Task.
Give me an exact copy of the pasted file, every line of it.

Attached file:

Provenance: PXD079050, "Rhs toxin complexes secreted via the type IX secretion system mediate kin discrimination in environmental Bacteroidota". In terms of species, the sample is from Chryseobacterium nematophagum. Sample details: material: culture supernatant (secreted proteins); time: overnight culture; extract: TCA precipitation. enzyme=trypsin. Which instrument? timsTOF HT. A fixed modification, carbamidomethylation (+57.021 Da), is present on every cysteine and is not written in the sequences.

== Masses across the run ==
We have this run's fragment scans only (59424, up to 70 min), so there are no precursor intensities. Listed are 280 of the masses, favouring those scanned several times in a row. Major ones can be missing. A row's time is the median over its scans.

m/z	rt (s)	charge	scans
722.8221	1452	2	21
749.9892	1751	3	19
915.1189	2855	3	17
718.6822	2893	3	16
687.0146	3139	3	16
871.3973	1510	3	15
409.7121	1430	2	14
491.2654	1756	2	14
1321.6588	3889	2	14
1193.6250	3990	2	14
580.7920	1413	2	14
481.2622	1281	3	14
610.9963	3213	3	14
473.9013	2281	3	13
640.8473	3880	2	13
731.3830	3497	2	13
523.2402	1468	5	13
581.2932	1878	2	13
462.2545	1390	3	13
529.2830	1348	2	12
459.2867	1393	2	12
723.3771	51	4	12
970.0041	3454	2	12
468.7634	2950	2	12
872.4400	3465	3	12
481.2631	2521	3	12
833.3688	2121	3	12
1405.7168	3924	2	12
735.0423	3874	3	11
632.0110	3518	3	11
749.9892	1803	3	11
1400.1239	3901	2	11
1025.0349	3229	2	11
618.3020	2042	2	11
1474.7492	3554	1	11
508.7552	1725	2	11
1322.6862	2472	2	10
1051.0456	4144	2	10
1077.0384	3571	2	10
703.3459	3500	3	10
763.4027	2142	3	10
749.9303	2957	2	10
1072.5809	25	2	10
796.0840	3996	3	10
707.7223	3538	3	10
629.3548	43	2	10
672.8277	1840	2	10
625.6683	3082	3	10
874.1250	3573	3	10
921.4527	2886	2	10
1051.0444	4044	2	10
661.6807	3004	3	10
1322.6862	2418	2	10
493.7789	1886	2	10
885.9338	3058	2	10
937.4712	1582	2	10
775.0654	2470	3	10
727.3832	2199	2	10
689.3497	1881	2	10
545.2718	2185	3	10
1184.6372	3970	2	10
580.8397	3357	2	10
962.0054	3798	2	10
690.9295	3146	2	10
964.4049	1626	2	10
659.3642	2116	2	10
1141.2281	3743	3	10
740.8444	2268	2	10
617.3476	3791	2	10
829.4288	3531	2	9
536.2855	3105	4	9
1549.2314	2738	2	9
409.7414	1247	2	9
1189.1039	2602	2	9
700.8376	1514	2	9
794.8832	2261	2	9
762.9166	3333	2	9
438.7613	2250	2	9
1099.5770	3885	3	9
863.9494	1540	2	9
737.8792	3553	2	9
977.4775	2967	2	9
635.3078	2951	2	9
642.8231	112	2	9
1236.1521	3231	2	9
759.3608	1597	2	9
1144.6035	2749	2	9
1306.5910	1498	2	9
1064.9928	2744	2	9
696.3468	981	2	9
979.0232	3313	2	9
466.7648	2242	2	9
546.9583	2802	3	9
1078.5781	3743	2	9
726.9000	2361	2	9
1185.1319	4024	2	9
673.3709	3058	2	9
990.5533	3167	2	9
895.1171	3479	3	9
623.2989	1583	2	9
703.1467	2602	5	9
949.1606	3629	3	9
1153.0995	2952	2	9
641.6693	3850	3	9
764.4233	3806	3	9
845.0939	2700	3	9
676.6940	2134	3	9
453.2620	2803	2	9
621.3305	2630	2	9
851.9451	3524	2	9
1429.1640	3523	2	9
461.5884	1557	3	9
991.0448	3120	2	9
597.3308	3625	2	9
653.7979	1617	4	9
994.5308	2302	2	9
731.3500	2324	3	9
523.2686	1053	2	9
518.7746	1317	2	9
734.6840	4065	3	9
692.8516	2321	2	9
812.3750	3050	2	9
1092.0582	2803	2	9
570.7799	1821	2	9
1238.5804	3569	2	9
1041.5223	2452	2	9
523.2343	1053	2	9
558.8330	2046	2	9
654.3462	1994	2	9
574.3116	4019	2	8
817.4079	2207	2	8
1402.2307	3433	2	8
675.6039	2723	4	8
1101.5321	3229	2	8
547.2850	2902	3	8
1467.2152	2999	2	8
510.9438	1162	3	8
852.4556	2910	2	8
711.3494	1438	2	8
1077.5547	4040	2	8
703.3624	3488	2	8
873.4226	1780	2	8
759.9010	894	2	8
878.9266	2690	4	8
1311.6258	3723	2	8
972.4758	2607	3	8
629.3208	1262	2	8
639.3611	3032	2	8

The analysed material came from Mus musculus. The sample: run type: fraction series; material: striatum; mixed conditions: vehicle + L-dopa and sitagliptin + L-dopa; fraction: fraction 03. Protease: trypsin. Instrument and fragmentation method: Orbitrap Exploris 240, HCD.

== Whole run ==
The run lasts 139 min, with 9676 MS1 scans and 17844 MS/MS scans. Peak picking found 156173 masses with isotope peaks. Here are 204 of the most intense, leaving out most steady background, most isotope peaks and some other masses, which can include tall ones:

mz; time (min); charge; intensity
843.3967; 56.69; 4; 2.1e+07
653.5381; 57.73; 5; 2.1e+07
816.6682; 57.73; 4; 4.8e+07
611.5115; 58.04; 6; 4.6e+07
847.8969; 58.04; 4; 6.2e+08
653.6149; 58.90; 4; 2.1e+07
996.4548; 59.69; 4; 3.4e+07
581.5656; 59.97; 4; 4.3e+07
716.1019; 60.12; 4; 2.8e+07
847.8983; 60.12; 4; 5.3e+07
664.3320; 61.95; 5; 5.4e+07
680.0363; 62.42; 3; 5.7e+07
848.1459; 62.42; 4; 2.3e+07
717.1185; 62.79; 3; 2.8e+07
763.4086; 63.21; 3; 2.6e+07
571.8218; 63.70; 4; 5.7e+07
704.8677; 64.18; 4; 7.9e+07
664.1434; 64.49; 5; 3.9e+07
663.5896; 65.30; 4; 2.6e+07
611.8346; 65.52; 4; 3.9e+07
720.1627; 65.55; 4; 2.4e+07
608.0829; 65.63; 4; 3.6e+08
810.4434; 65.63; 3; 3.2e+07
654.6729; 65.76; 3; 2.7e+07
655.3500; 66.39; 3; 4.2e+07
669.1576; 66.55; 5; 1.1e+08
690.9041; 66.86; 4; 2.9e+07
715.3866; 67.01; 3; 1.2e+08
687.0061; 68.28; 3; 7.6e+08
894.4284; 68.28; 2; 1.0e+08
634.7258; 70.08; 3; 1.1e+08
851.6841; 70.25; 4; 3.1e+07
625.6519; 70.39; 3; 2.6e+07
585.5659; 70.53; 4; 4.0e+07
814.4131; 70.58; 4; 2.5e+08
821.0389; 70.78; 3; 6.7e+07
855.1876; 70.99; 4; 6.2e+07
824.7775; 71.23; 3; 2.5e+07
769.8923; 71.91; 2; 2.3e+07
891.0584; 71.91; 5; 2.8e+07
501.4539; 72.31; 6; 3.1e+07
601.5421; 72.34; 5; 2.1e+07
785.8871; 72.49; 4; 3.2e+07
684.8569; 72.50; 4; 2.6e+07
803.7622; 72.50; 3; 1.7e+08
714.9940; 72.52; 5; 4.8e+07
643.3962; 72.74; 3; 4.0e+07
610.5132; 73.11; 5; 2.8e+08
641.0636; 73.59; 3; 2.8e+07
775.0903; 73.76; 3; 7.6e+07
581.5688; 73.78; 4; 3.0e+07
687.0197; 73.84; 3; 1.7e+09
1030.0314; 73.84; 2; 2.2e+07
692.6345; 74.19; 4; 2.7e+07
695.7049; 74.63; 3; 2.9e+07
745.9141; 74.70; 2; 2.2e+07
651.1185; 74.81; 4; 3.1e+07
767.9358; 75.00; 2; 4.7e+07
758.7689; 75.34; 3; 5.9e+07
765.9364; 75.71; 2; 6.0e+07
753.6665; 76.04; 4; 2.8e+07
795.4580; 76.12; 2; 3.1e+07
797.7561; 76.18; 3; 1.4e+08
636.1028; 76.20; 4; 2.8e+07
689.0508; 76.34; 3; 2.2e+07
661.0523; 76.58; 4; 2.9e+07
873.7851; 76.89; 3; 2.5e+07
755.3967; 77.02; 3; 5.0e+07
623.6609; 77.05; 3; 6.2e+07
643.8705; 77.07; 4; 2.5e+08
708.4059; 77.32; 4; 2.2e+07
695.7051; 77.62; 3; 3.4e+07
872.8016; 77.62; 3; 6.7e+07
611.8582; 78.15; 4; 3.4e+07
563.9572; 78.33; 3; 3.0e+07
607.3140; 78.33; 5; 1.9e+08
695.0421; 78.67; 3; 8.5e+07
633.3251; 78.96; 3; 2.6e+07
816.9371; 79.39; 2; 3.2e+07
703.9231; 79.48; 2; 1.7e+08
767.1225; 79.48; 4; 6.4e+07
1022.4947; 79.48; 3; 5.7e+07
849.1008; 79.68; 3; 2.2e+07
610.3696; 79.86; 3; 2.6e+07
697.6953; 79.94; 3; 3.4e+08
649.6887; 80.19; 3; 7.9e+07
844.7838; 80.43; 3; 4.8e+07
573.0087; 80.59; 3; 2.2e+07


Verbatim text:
Provenance: PXD079050, "Rhs toxin complexes secreted via the type IX secretion system mediate kin discrimination in environmental Bacteroidota". In terms of species, the sample is from Chryseobacterium nematophagum. Sample details: material: culture supernatant (secreted proteins); time: overnight culture; extract: TCA precipitation. enzyme=trypsin. Which instrument? timsTOF HT. A fixed modification, carbamidomethylation (+57.021 Da), is present on every cysteine and is not written in the sequences.

== Masses across the run ==
We have this run's fragment scans only (59424, up to 70 min), so there are no precursor intensities. Listed are 280 of the masses, favouring those scanned several times in a row. Major ones can be missing. A row's time is the median over its scans.

m/z	rt (s)	charge	scans
722.8221	1452	2	21
749.9892	1751	3	19
915.1189	2855	3	17
718.6822	2893	3	16
687.0146	3139	3	16
871.3973	1510	3	15
409.7121	1430	2	14
491.2654	1756	2	14
1321.6588	3889	2	14
1193.6250	3990	2	14
580.7920	1413	2	14
481.2622	1281	3	14
610.9963	3213	3	14
473.9013	2281	3	13
640.8473	3880	2	13
731.3830	3497	2	13
523.2402	1468	5	13
581.2932	1878	2	13
462.2545	1390	3	13
529.2830	1348	2	12
459.2867	1393	2	12
723.3771	51	4	12
970.0041	3454	2	12
468.7634	2950	2	12
872.4400	3465	3	12
481.2631	2521	3	12
833.3688	2121	3	12
1405.7168	3924	2	12
735.0423	3874	3	11
632.0110	3518	3	11
749.9892	1803	3	11
1400.1239	3901	2	11
1025.0349	3229	2	11
618.3020	2042	2	11
1474.7492	3554	1	11
508.7552	1725	2	11
1322.6862	2472	2	10
1051.0456	4144	2	10
1077.0384	3571	2	10
703.3459	3500	3	10
763.4027	2142	3	10
749.9303	2957	2	10
1072.5809	25	2	10
796.0840	3996	3	10
707.7223	3538	3	10
629.3548	43	2	10
672.8277	1840	2	10
625.6683	3082	3	10
874.1250	3573	3	10
921.4527	2886	2	10
1051.0444	4044	2	10
661.6807	3004	3	10
1322.6862	2418	2	10
493.7789	1886	2	10
885.9338	3058	2	10
937.4712	1582	2	10
775.0654	2470	3	10
727.3832	2199	2	10
689.3497	1881	2	10
545.2718	2185	3	10
1184.6372	3970	2	10
580.8397	3357	2	10
962.0054	3798	2	10
690.9295	3146	2	10
964.4049	1626	2	10
659.3642	2116	2	10
1141.2281	3743	3	10
740.8444	2268	2	10
617.3476	3791	2	10
829.4288	3531	2	9
536.2855	3105	4	9
1549.2314	2738	2	9
409.7414	1247	2	9
1189.1039	2602	2	9
700.8376	1514	2	9
794.8832	2261	2	9
762.9166	3333	2	9
438.7613	2250	2	9
1099.5770	3885	3	9
863.9494	1540	2	9
737.8792	3553	2	9
977.4775	2967	2	9
635.3078	2951	2	9
642.8231	112	2	9
1236.1521	3231	2	9
759.3608	1597	2	9
1144.6035	2749	2	9
1306.5910	1498	2	9
1064.9928	2744	2	9
696.3468	981	2	9
979.0232	3313	2	9
466.7648	2242	2	9
546.9583	2802	3	9
1078.5781	3743	2	9
726.9000	2361	2	9
1185.1319	4024	2	9
673.3709	3058	2	9
990.5533	3167	2	9
895.1171	3479	3	9
623.2989	1583	2	9
703.1467	2602	5	9
949.1606	3629	3	9
1153.0995	2952	2	9
641.6693	3850	3	9
764.4233	3806	3	9
845.0939	2700	3	9
676.6940	2134	3	9
453.2620	2803	2	9
621.3305	2630	2	9
851.9451	3524	2	9
1429.1640	3523	2	9
461.5884	1557	3	9
991.0448	3120	2	9
597.3308	3625	2	9
653.7979	1617	4	9
994.5308	2302	2	9
731.3500	2324	3	9
523.2686	1053	2	9
518.7746	1317	2	9
734.6840	4065	3	9
692.8516	2321	2	9
812.3750	3050	2	9
1092.0582	2803	2	9
570.7799	1821	2	9
1238.5804	3569	2	9
1041.5223	2452	2	9
523.2343	1053	2	9
558.8330	2046	2	9
654.3462	1994	2	9
574.3116	4019	2	8
817.4079	2207	2	8
1402.2307	3433	2	8
675.6039	2723	4	8
1101.5321	3229	2	8
547.2850	2902	3	8
1467.2152	2999	2	8
510.9438	1162	3	8
852.4556	2910	2	8
711.3494	1438	2	8
1077.5547	4040	2	8
703.3624	3488	2	8
873.4226	1780	2	8
759.9010	894	2	8
878.9266	2690	4	8
1311.6258	3723	2	8
972.4758	2607	3	8
629.3208	1262	2	8
639.3611	3032	2	8

The analysed material came from Mus musculus. The sample: run type: fraction series; material: striatum; mixed conditions: vehicle + L-dopa and sitagliptin + L-dopa; fraction: fraction 03. Protease: trypsin. Instrument and fragmentation method: Orbitrap Exploris 240, HCD.

== Whole run ==
The run lasts 139 min, with 9676 MS1 scans and 17844 MS/MS scans. Peak picking found 156173 masses with isotope peaks. Here are 204 of the most intense, leaving out most steady background, most isotope peaks and some other masses, which can include tall ones:

mz; time (min); charge; intensity
843.3967; 56.69; 4; 2.1e+07
653.5381; 57.73; 5; 2.1e+07
816.6682; 57.73; 4; 4.8e+07
611.5115; 58.04; 6; 4.6e+07
847.8969; 58.04; 4; 6.2e+08
653.6149; 58.90; 4; 2.1e+07
996.4548; 59.69; 4; 3.4e+07
581.5656; 59.97; 4; 4.3e+07
716.1019; 60.12; 4; 2.8e+07
847.8983; 60.12; 4; 5.3e+07
664.3320; 61.95; 5; 5.4e+07
680.0363; 62.42; 3; 5.7e+07
848.1459; 62.42; 4; 2.3e+07
717.1185; 62.79; 3; 2.8e+07
763.4086; 63.21; 3; 2.6e+07
571.8218; 63.70; 4; 5.7e+07
704.8677; 64.18; 4; 7.9e+07
664.1434; 64.49; 5; 3.9e+07
663.5896; 65.30; 4; 2.6e+07
611.8346; 65.52; 4; 3.9e+07
720.1627; 65.55; 4; 2.4e+07
608.0829; 65.63; 4; 3.6e+08
810.4434; 65.63; 3; 3.2e+07
654.6729; 65.76; 3; 2.7e+07
655.3500; 66.39; 3; 4.2e+07
669.1576; 66.55; 5; 1.1e+08
690.9041; 66.86; 4; 2.9e+07
715.3866; 67.01; 3; 1.2e+08
687.0061; 68.28; 3; 7.6e+08
894.4284; 68.28; 2; 1.0e+08
634.7258; 70.08; 3; 1.1e+08
851.6841; 70.25; 4; 3.1e+07
625.6519; 70.39; 3; 2.6e+07
585.5659; 70.53; 4; 4.0e+07
814.4131; 70.58; 4; 2.5e+08
821.0389; 70.78; 3; 6.7e+07
855.1876; 70.99; 4; 6.2e+07
824.7775; 71.23; 3; 2.5e+07
769.8923; 71.91; 2; 2.3e+07
891.0584; 71.91; 5; 2.8e+07
501.4539; 72.31; 6; 3.1e+07
601.5421; 72.34; 5; 2.1e+07
785.8871; 72.49; 4; 3.2e+07
684.8569; 72.50; 4; 2.6e+07
803.7622; 72.50; 3; 1.7e+08
714.9940; 72.52; 5; 4.8e+07
643.3962; 72.74; 3; 4.0e+07
610.5132; 73.11; 5; 2.8e+08
641.0636; 73.59; 3; 2.8e+07
775.0903; 73.76; 3; 7.6e+07
581.5688; 73.78; 4; 3.0e+07
687.0197; 73.84; 3; 1.7e+09
1030.0314; 73.84; 2; 2.2e+07
692.6345; 74.19; 4; 2.7e+07
695.7049; 74.63; 3; 2.9e+07
745.9141; 74.70; 2; 2.2e+07
651.1185; 74.81; 4; 3.1e+07
767.9358; 75.00; 2; 4.7e+07
758.7689; 75.34; 3; 5.9e+07
765.9364; 75.71; 2; 6.0e+07
753.6665; 76.04; 4; 2.8e+07
795.4580; 76.12; 2; 3.1e+07
797.7561; 76.18; 3; 1.4e+08
636.1028; 76.20; 4; 2.8e+07
689.0508; 76.34; 3; 2.2e+07
661.0523; 76.58; 4; 2.9e+07
873.7851; 76.89; 3; 2.5e+07
755.3967; 77.02; 3; 5.0e+07
623.6609; 77.05; 3; 6.2e+07
643.8705; 77.07; 4; 2.5e+08
708.4059; 77.32; 4; 2.2e+07
695.7051; 77.62; 3; 3.4e+07
872.8016; 77.62; 3; 6.7e+07
611.8582; 78.15; 4; 3.4e+07
563.9572; 78.33; 3; 3.0e+07
607.3140; 78.33; 5; 1.9e+08
695.0421; 78.67; 3; 8.5e+07
633.3251; 78.96; 3; 2.6e+07
816.9371; 79.39; 2; 3.2e+07
703.9231; 79.48; 2; 1.7e+08
767.1225; 79.48; 4; 6.4e+07
1022.4947; 79.48; 3; 5.7e+07
849.1008; 79.68; 3; 2.2e+07
610.3696; 79.86; 3; 2.6e+07
697.6953; 79.94; 3; 3.4e+08
649.6887; 80.19; 3; 7.9e+07
844.7838; 80.43; 3; 4.8e+07
573.0087; 80.59; 3; 2.2e+07